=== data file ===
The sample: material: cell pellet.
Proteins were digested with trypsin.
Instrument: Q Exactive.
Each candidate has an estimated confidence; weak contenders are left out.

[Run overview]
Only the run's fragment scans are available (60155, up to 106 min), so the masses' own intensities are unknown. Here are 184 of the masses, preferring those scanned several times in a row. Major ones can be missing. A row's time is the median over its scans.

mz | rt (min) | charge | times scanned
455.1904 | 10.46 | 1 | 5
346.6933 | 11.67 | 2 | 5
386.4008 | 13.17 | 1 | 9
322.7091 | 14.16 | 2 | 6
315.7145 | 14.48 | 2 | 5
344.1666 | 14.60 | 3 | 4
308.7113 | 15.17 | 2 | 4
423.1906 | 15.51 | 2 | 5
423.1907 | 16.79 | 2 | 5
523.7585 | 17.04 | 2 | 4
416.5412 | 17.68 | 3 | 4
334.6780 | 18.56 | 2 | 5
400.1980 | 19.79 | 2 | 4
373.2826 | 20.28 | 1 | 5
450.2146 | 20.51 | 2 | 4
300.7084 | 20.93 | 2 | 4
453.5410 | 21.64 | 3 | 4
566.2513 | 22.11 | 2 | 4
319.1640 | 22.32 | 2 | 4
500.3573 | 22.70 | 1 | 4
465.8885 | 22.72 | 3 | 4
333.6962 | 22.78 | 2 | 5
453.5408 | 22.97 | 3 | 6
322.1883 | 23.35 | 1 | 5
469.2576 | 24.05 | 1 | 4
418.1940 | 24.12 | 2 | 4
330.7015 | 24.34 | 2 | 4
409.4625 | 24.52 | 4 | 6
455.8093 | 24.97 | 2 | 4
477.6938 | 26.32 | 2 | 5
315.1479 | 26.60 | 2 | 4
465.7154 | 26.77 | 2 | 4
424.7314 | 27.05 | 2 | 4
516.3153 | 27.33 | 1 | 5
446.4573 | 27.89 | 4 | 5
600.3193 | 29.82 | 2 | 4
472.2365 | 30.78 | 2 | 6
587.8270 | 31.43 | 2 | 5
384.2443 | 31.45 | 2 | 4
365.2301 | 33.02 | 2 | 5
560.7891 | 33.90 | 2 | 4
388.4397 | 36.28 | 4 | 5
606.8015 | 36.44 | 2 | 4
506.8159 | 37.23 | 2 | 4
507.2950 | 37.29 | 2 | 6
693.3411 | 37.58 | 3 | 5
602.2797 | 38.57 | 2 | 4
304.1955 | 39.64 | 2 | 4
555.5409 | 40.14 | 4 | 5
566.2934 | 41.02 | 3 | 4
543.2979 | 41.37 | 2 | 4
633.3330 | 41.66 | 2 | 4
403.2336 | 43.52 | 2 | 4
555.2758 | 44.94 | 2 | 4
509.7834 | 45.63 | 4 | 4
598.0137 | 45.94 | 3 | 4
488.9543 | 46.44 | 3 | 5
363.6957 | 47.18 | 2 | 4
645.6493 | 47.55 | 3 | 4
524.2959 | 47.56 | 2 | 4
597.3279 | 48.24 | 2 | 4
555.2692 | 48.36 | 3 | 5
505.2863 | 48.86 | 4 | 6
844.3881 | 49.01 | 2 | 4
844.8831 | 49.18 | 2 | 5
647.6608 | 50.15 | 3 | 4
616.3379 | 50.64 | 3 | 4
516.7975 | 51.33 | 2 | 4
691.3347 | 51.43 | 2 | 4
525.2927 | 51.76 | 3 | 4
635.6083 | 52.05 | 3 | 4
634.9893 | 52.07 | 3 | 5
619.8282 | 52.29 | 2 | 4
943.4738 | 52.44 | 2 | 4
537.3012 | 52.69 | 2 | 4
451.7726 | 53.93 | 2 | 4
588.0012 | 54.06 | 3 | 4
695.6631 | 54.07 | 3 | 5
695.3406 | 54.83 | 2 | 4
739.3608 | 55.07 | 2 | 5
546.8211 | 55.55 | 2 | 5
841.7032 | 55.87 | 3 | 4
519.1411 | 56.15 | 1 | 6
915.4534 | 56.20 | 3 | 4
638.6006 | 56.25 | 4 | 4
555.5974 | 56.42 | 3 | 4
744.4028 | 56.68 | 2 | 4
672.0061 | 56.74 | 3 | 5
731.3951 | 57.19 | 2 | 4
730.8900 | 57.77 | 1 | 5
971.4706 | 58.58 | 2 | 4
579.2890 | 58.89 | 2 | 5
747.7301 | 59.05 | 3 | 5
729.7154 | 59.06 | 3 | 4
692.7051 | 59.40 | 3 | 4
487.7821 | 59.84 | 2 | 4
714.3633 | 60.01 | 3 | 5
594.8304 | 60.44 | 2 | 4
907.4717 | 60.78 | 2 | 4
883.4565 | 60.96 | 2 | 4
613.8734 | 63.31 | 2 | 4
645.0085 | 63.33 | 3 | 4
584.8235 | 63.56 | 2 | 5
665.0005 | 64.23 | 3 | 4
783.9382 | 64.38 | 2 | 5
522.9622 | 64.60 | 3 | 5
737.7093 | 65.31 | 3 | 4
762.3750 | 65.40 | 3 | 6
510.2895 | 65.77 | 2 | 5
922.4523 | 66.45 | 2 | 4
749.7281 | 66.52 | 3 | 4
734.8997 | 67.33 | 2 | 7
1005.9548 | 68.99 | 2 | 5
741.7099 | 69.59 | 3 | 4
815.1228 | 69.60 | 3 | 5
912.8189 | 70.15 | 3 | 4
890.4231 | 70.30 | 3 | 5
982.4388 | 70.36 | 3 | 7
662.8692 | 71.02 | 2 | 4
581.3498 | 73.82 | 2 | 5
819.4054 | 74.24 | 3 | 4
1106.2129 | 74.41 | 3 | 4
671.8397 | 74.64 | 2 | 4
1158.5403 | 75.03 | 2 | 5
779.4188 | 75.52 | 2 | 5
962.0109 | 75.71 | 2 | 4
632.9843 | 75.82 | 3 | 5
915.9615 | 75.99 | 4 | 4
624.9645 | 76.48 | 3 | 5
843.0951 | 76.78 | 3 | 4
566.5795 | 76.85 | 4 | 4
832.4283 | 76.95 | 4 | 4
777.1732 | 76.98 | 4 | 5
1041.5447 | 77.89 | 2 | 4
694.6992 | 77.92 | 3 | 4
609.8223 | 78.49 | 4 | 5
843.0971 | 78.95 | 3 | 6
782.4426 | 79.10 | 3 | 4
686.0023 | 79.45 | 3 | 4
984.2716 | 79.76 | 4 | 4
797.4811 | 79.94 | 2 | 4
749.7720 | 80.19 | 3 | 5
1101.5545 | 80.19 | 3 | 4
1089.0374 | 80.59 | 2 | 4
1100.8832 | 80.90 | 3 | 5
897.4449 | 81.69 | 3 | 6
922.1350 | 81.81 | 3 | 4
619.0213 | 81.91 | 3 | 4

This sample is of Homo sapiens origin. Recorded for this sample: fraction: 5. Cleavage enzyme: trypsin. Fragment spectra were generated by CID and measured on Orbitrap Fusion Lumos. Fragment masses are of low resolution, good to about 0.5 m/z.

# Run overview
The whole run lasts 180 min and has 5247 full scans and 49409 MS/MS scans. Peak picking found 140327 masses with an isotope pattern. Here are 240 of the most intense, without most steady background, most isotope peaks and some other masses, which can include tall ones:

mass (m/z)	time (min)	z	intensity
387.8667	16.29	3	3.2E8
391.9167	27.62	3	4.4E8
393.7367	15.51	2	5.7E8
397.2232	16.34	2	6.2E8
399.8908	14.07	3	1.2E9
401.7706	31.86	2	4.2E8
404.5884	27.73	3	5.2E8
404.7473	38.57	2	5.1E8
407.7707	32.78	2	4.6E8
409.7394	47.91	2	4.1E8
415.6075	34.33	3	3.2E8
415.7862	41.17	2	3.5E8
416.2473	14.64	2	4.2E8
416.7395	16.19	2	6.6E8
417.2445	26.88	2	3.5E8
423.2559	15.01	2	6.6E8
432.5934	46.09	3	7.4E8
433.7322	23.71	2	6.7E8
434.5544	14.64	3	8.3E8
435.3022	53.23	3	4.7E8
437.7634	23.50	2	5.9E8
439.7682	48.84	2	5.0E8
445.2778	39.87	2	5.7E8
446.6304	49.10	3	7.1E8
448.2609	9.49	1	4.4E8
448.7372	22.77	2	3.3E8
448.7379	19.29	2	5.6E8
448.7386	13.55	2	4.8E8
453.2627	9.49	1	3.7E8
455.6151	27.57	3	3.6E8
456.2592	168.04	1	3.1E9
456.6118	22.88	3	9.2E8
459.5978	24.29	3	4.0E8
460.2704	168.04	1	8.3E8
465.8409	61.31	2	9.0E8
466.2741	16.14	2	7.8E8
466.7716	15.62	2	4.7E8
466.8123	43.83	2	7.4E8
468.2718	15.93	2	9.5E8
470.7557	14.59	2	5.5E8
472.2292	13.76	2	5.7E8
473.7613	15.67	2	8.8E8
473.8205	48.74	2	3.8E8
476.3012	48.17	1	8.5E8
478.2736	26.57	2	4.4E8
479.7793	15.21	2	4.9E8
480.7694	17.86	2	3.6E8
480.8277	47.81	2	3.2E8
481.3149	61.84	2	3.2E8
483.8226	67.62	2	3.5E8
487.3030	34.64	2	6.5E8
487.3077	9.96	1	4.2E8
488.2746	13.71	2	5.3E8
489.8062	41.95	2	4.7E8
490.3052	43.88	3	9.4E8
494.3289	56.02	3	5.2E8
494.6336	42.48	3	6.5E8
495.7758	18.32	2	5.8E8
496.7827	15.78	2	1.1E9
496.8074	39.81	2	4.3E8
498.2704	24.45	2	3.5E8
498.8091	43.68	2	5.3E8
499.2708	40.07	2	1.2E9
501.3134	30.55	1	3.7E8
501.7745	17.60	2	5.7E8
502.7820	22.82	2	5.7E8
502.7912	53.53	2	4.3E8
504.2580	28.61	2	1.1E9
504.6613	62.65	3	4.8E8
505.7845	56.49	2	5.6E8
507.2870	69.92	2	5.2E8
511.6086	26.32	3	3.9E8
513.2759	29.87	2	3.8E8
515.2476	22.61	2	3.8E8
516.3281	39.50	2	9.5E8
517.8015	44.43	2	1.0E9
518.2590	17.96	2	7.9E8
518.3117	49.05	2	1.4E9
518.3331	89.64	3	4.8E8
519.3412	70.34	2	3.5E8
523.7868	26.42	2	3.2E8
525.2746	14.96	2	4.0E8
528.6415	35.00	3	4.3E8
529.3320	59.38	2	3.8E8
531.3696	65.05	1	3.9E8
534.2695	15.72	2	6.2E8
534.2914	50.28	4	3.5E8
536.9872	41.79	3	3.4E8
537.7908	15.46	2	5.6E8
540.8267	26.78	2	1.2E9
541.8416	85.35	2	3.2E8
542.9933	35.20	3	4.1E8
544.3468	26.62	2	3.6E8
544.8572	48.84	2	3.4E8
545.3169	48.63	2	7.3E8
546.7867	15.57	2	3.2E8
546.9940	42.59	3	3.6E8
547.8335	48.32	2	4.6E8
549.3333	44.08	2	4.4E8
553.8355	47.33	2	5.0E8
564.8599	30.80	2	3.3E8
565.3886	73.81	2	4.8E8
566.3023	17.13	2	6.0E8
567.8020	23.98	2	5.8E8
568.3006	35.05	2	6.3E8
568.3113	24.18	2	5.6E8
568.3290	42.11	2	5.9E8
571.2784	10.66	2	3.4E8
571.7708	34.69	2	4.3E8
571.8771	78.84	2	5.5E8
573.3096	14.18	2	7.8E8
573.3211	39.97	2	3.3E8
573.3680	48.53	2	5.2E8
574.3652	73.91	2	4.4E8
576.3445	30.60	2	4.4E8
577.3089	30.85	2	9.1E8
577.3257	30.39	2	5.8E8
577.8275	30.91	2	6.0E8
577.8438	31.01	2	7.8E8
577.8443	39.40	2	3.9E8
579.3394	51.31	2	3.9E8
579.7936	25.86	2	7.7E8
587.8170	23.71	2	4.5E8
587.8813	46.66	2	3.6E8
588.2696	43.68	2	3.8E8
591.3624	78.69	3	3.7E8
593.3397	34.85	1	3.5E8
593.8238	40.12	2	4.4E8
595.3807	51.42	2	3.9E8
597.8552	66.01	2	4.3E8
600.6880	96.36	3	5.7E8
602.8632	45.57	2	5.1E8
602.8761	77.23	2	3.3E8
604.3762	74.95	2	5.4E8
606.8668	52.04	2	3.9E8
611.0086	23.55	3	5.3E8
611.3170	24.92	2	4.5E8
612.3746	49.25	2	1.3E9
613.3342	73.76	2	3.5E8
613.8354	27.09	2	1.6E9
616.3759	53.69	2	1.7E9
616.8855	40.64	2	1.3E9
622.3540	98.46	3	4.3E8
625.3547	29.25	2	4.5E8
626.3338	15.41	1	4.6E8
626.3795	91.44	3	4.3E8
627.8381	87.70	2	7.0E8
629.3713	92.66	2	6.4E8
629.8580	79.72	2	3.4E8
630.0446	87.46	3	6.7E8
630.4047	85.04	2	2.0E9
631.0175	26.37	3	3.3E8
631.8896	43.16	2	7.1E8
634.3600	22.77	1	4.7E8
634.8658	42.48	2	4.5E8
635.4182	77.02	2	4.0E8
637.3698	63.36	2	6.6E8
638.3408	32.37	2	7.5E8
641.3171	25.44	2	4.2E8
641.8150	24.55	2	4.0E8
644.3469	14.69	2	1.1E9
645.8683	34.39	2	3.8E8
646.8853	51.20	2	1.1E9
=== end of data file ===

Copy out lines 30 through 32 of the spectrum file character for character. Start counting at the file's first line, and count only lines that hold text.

453.5408 | 22.97 | 3 | 6
322.1883 | 23.35 | 1 | 5
469.2576 | 24.05 | 1 | 4